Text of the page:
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Audience measurement

From Wikipedia, the free encyclopedia Look up listenership or viewership in Wiktionary, the free dictionary. This article needs additional citations for verification. Please help improve this article by adding citations to reliable sources. Unsourced material may be challenged and removed. (February 2008) It has been suggested that this article or section be merged with Ratings (broadcast). (Discuss) Proposed since September 2010. Audience measurement measures how many people are in an audience, usually in relation to radio listenership and television viewership, but also in relation to newspaper and magazine readership and, increasingly, web traffic on websites. Sometimes, the term is used as pertaining to practices which help broadcasters and advertisers determine who is listening rather than just how many people are listening. This broader meaning is also called audience research. Measurements are broken down by media market, which for the most part corresponds to metropolitan areas, both large and small.

Contents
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1 Methods o 1.1 Diaries o 1.2 Electronic o 1.3 Software 2 New media 3 Demographics 4 Ratings point o 4.1 GRPs / TRPs 5 Criticisms 6 Measurement Conferences 7 Measurement companies 8 See also 9 Notes and references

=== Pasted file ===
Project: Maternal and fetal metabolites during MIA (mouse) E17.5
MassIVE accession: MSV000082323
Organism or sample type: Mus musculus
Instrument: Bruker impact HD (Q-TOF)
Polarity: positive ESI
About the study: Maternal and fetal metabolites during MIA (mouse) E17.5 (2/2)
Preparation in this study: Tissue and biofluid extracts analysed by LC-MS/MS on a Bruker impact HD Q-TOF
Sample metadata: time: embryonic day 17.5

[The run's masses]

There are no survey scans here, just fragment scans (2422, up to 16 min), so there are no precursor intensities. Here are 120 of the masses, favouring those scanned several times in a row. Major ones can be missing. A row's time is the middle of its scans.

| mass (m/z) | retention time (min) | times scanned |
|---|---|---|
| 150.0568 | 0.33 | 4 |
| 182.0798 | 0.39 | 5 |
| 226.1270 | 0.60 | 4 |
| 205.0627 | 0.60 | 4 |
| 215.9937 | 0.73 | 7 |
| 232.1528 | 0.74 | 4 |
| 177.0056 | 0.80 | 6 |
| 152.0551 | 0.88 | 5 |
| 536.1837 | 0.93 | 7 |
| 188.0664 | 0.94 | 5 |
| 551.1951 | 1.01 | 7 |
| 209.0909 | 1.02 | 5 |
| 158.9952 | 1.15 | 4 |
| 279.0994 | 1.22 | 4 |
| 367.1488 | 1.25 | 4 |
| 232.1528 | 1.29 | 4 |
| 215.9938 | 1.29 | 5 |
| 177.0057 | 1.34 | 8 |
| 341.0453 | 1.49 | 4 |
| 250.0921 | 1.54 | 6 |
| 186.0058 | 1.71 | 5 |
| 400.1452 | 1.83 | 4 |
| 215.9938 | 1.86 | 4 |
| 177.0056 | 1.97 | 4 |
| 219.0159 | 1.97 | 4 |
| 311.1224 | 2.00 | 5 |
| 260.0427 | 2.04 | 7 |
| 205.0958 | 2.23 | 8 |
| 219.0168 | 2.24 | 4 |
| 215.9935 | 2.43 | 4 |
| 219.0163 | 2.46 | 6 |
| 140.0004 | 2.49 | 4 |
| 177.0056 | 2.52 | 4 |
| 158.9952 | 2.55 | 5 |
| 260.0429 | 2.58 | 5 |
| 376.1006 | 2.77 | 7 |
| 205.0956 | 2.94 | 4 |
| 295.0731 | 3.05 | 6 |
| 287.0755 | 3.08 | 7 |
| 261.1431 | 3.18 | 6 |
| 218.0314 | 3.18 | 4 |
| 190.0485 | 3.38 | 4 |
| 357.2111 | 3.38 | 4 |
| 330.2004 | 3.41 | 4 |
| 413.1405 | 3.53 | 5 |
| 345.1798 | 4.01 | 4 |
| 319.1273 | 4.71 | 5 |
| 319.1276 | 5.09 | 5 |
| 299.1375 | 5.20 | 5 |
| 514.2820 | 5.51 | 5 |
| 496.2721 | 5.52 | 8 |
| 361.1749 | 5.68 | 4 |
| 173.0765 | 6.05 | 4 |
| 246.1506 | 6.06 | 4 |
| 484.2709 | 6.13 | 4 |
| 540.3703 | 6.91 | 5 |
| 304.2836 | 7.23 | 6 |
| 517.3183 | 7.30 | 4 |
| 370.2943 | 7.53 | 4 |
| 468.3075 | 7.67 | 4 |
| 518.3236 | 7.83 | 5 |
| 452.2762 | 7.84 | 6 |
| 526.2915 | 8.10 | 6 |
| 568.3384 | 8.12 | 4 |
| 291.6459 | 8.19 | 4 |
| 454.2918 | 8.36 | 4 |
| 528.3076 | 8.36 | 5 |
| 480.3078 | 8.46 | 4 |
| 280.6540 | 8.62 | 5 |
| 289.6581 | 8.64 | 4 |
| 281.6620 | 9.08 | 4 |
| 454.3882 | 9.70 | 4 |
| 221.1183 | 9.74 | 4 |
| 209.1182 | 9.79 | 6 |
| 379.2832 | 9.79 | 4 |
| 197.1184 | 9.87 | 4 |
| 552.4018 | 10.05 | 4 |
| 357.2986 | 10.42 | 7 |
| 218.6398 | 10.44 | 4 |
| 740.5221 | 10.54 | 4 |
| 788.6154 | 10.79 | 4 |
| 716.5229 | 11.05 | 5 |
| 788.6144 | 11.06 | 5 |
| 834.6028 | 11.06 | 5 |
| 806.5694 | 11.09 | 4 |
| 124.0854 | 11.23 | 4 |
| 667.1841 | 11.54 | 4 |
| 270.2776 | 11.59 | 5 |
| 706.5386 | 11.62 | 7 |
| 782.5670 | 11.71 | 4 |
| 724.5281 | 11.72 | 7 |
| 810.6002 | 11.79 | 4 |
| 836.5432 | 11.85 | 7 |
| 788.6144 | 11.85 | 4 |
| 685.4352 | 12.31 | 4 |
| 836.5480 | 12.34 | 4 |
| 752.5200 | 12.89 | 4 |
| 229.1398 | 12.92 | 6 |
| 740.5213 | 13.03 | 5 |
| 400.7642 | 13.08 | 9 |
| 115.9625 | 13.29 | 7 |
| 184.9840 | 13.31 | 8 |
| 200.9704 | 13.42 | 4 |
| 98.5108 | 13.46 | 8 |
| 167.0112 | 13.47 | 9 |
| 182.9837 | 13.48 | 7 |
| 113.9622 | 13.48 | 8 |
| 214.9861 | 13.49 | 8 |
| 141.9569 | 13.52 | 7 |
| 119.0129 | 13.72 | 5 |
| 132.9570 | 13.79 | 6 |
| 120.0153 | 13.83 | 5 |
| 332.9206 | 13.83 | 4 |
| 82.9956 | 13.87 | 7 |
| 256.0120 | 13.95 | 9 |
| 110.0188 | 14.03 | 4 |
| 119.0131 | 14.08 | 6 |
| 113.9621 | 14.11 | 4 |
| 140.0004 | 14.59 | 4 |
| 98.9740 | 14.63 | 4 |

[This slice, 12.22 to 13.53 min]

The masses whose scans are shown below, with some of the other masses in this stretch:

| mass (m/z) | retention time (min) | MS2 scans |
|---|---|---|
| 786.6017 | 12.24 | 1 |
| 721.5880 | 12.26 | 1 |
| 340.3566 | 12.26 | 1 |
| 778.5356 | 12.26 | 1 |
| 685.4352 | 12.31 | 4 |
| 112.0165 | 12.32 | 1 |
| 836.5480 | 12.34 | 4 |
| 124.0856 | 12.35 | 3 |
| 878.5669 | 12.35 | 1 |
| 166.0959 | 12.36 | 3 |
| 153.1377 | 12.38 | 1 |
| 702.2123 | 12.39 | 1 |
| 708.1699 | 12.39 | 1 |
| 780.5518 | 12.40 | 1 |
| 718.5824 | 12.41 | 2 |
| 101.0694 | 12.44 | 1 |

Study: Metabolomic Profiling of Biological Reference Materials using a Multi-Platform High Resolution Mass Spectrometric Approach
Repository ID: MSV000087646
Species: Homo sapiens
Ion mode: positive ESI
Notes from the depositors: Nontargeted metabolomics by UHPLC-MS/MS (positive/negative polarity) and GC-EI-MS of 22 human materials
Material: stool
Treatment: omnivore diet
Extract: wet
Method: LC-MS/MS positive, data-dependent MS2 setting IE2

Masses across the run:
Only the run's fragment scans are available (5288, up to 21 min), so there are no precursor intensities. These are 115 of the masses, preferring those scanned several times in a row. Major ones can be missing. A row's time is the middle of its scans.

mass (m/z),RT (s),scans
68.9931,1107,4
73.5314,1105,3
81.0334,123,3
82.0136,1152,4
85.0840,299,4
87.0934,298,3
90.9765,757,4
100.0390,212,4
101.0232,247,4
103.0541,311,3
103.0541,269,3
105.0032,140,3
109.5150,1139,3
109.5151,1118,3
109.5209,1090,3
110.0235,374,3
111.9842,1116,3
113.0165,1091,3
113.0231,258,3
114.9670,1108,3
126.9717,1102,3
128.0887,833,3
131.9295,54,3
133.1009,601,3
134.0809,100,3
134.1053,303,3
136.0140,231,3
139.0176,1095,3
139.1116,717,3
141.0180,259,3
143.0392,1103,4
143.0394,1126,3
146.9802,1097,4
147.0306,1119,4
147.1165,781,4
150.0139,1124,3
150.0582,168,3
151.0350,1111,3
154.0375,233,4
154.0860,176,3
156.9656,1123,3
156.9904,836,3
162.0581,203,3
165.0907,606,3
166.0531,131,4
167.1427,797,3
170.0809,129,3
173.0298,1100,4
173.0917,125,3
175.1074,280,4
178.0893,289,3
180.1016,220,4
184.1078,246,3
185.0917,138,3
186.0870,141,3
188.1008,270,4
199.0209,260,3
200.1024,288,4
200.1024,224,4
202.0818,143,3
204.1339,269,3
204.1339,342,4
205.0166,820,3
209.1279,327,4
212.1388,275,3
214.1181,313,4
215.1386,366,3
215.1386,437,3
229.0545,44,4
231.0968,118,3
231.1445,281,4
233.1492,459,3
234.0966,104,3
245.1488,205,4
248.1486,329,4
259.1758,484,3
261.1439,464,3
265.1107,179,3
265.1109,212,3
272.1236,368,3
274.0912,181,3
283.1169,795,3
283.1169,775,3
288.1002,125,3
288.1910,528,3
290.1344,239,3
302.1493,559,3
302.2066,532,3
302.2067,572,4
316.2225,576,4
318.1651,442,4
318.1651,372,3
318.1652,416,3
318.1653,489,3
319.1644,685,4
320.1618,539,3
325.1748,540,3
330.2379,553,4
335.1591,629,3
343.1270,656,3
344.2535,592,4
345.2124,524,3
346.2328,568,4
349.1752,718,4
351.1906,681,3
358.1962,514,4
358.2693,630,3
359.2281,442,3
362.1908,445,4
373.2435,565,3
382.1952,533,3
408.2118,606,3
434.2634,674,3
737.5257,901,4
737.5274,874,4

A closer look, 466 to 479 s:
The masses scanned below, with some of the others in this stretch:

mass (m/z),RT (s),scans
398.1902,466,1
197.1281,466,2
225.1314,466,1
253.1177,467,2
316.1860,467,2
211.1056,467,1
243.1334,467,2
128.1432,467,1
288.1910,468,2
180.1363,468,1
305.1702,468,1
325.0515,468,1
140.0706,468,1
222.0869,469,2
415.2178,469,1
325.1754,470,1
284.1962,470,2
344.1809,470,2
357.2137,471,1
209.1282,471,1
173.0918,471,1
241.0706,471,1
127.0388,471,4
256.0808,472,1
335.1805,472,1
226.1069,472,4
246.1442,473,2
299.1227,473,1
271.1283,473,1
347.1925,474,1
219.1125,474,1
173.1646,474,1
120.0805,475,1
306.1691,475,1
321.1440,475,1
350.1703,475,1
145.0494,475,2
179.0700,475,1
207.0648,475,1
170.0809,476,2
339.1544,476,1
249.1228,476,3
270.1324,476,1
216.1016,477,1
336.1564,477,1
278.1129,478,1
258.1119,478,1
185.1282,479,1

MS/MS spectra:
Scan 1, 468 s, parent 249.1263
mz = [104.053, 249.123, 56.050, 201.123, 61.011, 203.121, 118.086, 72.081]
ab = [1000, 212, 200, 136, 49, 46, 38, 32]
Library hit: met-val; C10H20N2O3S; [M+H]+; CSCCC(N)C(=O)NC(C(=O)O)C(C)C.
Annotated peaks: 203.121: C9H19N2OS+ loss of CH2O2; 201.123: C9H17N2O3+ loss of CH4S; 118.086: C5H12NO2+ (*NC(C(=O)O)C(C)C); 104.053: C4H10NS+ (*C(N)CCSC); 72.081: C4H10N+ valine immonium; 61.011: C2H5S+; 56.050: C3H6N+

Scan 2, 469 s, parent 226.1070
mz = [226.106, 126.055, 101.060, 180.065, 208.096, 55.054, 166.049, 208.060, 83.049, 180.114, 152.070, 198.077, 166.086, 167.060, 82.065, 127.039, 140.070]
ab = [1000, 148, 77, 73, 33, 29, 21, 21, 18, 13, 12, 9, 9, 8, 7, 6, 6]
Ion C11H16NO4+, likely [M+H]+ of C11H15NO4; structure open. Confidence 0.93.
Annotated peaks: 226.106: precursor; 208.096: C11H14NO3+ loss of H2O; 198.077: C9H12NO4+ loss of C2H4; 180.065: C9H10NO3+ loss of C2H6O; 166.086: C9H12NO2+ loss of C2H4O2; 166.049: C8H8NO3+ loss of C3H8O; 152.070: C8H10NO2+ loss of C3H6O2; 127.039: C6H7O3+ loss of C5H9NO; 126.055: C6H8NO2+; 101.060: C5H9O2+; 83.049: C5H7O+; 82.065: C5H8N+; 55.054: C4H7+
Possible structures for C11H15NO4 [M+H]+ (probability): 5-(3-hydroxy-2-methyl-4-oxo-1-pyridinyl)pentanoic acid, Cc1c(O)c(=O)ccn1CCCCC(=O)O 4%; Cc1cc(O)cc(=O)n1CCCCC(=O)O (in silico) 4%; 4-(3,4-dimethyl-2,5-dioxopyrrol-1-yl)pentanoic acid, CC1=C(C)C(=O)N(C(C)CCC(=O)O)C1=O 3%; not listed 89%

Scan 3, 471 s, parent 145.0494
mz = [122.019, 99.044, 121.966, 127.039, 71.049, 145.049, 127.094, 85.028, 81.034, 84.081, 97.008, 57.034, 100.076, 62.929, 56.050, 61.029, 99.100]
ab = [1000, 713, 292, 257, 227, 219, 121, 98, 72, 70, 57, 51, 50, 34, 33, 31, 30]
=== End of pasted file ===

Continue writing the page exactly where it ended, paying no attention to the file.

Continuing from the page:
[edit] Methods
[edit] Diaries

The diary was one of the first methods of recording information. However, this is prone to mistakes and forgetfulness, as well as subjectivity. Data is also collected down to the level of listener opinion of individual songs, cross referenced against their age, race, and economic status in listening sessions sponsored by oldies and mix formatted stations.

[edit] Electronic
More recently, technology has been used to track listening and viewing habits. Arbitron's Portable People Meter uses a microphone to pick up and record subaudible tones embedded in broadcasts by an encoder at each station or network. It has even been used to track in-store radio.

[edit] Software